Volume XX, Number 36 (Issue 988) September 5, 2022
The Pride of the Craftsman
Today is Labor Day – the day we set aside each year to honor the American worker for the contributions they have made to the growth, spirit, and success of this great nation. The first Labor Day parade was held on this very date one hundred forty years ago in New York City. However, Labor Day did not become an official federal holiday until twelve years later, June 28, 1894, when Congress passed an act designating the first Monday in September as the day we would celebrate the role of labor in helping to build this country.
I mention this because it appears that for far too many, Labor Day is more about a day off from work, bargains galore in stores and many online shopping sites, and the last hurrah of summer. To the extent that is true, it has morphed into something other than the celebration of work well done. Could it be that way now because too few take the same individual pride in their work the master craftsmen of old routinely did? Sadly, there are numerous signs that is the case.
I’m not saying that no one takes pride in their work. Rather, there are simply too many who see what they do to earn a living as a job or a means to other ends rather than viewing it as a profession. Consequently, not enough of us think of ourselves as a professional. But what if more of us did see ourselves in that light? If we could alter how people see and think of themselves, we might change how they (we) approach their (our) work. More to the point, we might take considerably more care in our product or the service we provide to others. In turn, that would foster greater attention to detail and fewer problems in terms of quality. And, if that were to happen, many might be proud to sign their work in the same way artists inscribe their name on their art. Think about the implications that would have for customer satisfaction, employee satisfaction, and so many additional facets of our economy.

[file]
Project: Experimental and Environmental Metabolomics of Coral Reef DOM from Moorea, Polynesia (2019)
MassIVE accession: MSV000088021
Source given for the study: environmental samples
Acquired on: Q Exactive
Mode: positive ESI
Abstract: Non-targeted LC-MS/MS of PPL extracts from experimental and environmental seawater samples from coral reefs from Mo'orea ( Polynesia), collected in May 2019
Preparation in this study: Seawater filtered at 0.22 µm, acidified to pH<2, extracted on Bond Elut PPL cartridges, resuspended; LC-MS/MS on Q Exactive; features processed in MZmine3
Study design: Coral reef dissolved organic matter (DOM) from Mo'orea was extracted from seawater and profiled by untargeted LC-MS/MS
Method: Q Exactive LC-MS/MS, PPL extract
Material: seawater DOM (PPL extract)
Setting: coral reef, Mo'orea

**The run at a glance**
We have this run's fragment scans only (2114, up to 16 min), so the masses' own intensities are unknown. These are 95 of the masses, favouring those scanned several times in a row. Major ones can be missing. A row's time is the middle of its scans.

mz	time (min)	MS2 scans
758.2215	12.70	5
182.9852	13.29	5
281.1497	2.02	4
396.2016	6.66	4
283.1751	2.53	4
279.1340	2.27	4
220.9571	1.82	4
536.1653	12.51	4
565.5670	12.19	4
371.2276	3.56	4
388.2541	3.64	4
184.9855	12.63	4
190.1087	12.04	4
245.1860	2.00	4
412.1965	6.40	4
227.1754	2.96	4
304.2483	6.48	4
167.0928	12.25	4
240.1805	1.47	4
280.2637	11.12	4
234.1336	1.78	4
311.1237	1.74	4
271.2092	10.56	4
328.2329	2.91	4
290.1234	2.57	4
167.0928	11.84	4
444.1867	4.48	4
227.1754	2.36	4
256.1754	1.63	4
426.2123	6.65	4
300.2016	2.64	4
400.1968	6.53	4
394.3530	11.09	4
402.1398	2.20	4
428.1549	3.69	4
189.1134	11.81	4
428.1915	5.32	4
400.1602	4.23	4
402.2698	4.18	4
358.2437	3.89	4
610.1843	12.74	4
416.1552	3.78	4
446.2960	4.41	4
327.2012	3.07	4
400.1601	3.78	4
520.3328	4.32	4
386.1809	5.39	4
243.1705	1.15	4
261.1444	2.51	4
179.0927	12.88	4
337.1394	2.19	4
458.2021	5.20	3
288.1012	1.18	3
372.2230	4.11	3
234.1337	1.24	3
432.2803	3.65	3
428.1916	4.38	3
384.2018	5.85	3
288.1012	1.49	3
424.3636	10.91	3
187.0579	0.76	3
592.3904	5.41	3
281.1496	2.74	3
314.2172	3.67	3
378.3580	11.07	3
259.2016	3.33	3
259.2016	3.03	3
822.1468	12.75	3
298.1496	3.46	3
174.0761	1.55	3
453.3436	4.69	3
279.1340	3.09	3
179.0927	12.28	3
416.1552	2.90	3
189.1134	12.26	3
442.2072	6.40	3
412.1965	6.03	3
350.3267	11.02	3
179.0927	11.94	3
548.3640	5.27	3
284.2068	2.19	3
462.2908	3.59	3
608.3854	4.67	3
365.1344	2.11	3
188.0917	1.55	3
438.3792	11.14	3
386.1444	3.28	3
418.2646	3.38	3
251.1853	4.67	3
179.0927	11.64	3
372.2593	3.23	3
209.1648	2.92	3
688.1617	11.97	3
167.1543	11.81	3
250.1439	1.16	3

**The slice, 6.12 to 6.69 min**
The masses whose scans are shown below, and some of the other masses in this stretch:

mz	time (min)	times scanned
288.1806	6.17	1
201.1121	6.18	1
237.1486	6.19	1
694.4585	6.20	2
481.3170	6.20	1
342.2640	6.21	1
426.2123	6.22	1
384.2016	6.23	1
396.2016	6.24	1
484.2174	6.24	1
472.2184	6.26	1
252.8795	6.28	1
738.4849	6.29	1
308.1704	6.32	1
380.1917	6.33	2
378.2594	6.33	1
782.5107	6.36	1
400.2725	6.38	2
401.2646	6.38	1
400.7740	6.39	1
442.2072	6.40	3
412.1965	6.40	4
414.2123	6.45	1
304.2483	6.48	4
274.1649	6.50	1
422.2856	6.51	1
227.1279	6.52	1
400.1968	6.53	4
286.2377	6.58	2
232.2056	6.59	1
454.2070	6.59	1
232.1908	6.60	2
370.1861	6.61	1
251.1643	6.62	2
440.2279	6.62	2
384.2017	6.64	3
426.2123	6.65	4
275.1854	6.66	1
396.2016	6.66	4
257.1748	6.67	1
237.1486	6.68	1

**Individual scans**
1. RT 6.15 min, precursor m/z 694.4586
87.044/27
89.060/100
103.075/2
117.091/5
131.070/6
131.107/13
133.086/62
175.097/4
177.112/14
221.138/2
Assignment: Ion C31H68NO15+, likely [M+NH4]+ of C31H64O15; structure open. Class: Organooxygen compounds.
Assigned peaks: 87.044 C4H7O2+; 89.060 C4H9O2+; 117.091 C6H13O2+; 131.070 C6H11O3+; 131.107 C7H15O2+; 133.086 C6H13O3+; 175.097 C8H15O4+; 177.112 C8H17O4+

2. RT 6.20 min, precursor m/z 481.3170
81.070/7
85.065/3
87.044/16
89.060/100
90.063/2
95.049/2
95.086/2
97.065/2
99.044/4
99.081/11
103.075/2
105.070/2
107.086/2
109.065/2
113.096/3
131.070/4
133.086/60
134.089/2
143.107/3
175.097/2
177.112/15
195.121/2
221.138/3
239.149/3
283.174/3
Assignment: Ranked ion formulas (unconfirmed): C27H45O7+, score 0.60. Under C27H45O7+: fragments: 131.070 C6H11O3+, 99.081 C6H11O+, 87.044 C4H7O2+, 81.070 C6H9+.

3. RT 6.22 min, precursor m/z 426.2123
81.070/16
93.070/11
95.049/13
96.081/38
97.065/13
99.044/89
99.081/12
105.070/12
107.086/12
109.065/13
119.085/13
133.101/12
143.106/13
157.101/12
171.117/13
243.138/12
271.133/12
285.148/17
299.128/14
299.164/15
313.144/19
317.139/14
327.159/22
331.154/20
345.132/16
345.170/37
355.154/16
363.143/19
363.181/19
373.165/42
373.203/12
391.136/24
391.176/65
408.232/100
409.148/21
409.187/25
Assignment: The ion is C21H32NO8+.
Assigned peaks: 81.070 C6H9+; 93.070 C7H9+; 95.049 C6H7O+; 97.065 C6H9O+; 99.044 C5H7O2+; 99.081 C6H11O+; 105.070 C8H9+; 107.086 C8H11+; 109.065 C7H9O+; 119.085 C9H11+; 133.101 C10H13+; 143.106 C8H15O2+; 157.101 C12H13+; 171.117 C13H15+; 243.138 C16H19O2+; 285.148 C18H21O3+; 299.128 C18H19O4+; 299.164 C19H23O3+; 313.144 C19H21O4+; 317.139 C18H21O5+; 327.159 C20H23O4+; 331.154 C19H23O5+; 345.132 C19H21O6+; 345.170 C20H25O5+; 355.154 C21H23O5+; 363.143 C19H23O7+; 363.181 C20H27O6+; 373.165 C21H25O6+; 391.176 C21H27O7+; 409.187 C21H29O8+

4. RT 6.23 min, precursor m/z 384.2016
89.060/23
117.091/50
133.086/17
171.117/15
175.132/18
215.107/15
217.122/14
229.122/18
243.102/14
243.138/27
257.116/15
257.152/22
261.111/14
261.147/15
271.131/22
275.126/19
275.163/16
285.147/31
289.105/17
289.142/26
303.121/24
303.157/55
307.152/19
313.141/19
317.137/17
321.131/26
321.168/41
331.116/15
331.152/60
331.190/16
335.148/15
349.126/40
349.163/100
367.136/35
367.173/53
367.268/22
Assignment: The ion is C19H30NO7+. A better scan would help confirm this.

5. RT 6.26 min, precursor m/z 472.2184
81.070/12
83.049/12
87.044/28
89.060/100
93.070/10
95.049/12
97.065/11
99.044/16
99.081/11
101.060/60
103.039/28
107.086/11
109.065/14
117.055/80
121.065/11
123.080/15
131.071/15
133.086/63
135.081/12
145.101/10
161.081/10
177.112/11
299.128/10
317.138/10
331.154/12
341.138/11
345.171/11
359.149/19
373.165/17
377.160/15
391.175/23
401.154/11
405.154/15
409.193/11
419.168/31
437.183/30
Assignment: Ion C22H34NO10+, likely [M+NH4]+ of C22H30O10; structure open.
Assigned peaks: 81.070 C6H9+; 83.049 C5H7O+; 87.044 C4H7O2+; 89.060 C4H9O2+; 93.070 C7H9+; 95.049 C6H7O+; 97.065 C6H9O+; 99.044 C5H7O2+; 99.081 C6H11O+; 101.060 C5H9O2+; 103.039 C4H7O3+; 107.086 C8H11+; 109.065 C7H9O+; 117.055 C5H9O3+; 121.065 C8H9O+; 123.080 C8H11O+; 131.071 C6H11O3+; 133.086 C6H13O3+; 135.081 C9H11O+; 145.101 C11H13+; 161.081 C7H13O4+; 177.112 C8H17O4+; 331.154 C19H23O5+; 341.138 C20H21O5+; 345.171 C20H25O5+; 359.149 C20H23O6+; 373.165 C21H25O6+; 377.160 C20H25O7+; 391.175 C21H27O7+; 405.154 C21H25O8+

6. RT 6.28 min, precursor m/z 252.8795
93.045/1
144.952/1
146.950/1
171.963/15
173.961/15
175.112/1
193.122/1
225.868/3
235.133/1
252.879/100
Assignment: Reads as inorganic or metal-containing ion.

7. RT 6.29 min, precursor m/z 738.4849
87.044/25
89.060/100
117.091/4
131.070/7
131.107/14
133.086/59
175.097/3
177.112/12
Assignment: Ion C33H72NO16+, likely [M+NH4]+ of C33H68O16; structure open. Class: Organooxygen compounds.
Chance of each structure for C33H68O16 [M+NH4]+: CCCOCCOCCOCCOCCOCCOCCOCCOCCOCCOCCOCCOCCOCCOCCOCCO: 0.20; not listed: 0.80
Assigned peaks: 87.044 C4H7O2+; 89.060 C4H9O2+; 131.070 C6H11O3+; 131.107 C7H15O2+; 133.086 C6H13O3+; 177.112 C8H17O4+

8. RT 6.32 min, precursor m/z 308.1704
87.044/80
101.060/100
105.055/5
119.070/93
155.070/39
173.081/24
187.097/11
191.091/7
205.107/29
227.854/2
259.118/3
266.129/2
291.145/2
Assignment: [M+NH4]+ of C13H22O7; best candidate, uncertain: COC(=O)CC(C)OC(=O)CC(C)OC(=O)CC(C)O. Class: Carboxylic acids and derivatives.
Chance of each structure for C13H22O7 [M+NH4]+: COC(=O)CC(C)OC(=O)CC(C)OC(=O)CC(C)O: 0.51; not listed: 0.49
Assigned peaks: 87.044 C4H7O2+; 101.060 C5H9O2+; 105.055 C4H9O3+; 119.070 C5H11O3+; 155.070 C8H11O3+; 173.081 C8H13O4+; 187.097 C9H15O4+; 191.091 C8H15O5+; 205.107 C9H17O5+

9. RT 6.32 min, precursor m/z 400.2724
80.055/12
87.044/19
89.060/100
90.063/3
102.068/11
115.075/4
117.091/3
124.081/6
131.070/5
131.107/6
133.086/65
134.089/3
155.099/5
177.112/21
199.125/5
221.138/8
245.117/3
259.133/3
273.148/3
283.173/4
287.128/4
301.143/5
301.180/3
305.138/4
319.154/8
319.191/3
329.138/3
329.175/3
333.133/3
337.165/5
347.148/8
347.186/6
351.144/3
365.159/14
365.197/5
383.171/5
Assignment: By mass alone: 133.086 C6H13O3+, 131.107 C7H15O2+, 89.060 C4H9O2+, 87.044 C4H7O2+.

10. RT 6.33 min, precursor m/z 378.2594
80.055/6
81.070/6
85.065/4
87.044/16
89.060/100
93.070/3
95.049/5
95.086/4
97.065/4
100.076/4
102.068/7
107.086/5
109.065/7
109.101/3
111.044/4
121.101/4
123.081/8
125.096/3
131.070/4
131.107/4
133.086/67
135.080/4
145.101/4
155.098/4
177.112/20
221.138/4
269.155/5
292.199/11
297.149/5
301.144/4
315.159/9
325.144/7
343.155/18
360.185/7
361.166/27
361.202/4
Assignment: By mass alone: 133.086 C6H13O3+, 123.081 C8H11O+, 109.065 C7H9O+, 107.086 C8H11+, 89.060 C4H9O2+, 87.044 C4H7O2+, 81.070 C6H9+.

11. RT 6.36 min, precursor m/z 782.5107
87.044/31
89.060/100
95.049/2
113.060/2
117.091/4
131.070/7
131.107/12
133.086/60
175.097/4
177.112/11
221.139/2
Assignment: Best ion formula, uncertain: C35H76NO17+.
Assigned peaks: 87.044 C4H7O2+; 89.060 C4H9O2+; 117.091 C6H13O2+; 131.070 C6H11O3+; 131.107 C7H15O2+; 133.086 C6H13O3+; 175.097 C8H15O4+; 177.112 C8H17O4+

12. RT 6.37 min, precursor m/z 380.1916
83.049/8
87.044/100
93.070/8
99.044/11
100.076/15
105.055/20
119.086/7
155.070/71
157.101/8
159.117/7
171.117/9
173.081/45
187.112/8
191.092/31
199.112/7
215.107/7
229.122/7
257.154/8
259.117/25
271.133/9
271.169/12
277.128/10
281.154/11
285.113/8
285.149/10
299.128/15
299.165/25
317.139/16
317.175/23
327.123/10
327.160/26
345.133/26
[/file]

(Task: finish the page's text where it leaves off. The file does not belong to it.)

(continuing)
Besides today being Labor Day, there is another reason I raise the issue of a craftsman’s pride. In two weeks, I’ll be addressing a group of managers in the hospitality industry. More than most, organizations in the hospitality industry were hit especially hard by COVID and it has proven to be a long, hard road back to something approaching a pre-COVID normal for those entities that survived. The message I’ve been asked to give is meant to focus and engage those managers and their teams so they are better able to move past the stress and fatigue the last two years plus have wrought. Beyond that, the aim is to help them more fully prepare for and benefit from the rebound now underway. One way I believe many of us and
our team can do precisely that is to think of and treat those who work with us as professionals – as true craftsmen and women capable and desirous of putting their best foot forward in all that they do.
Managers (leaders) have a crucial and ongoing role to play in such a shift in mindset. It begins with showing you genuinely care about your people as unique and talented individuals. There is more to it than that, but the first hurdle is to create a workplace environment where the team along with its commitment are the manager’s essential work product.
As a leader, are you prepared to put your signature on that creation? If the pride you feel in your team’s efforts reflects your stewardship and effectiveness as their leader, the answer is obvious.
Soli Deo Gloria
“I always thank my God as I remember you in my prayers, because I hear about your love for all his holy people and your faith in the Lord Jesus. I pray that your partnership with us in the faith may be effective in deepening your understanding of every good thing we share for the sake of Christ. Your love has given me great joy and encouragement, because you, brother, have refreshed the hearts of the Lord’s people.
Therefore, although in Christ I could be bold and order you to do what you ought to do, yet I prefer to appeal to you on the basis of love.”Philemon 1:4-9a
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Copyright 2022 by J. Keith Hughey. All rights reserved. Permission is hereby granted for reproduction and redistribution of this essay as provided under the copyright laws of the United States of America. The entire early library of Monday Morning Musings issues may be found at www.jkeithhughey.com. Your comments are welcome and encouraged.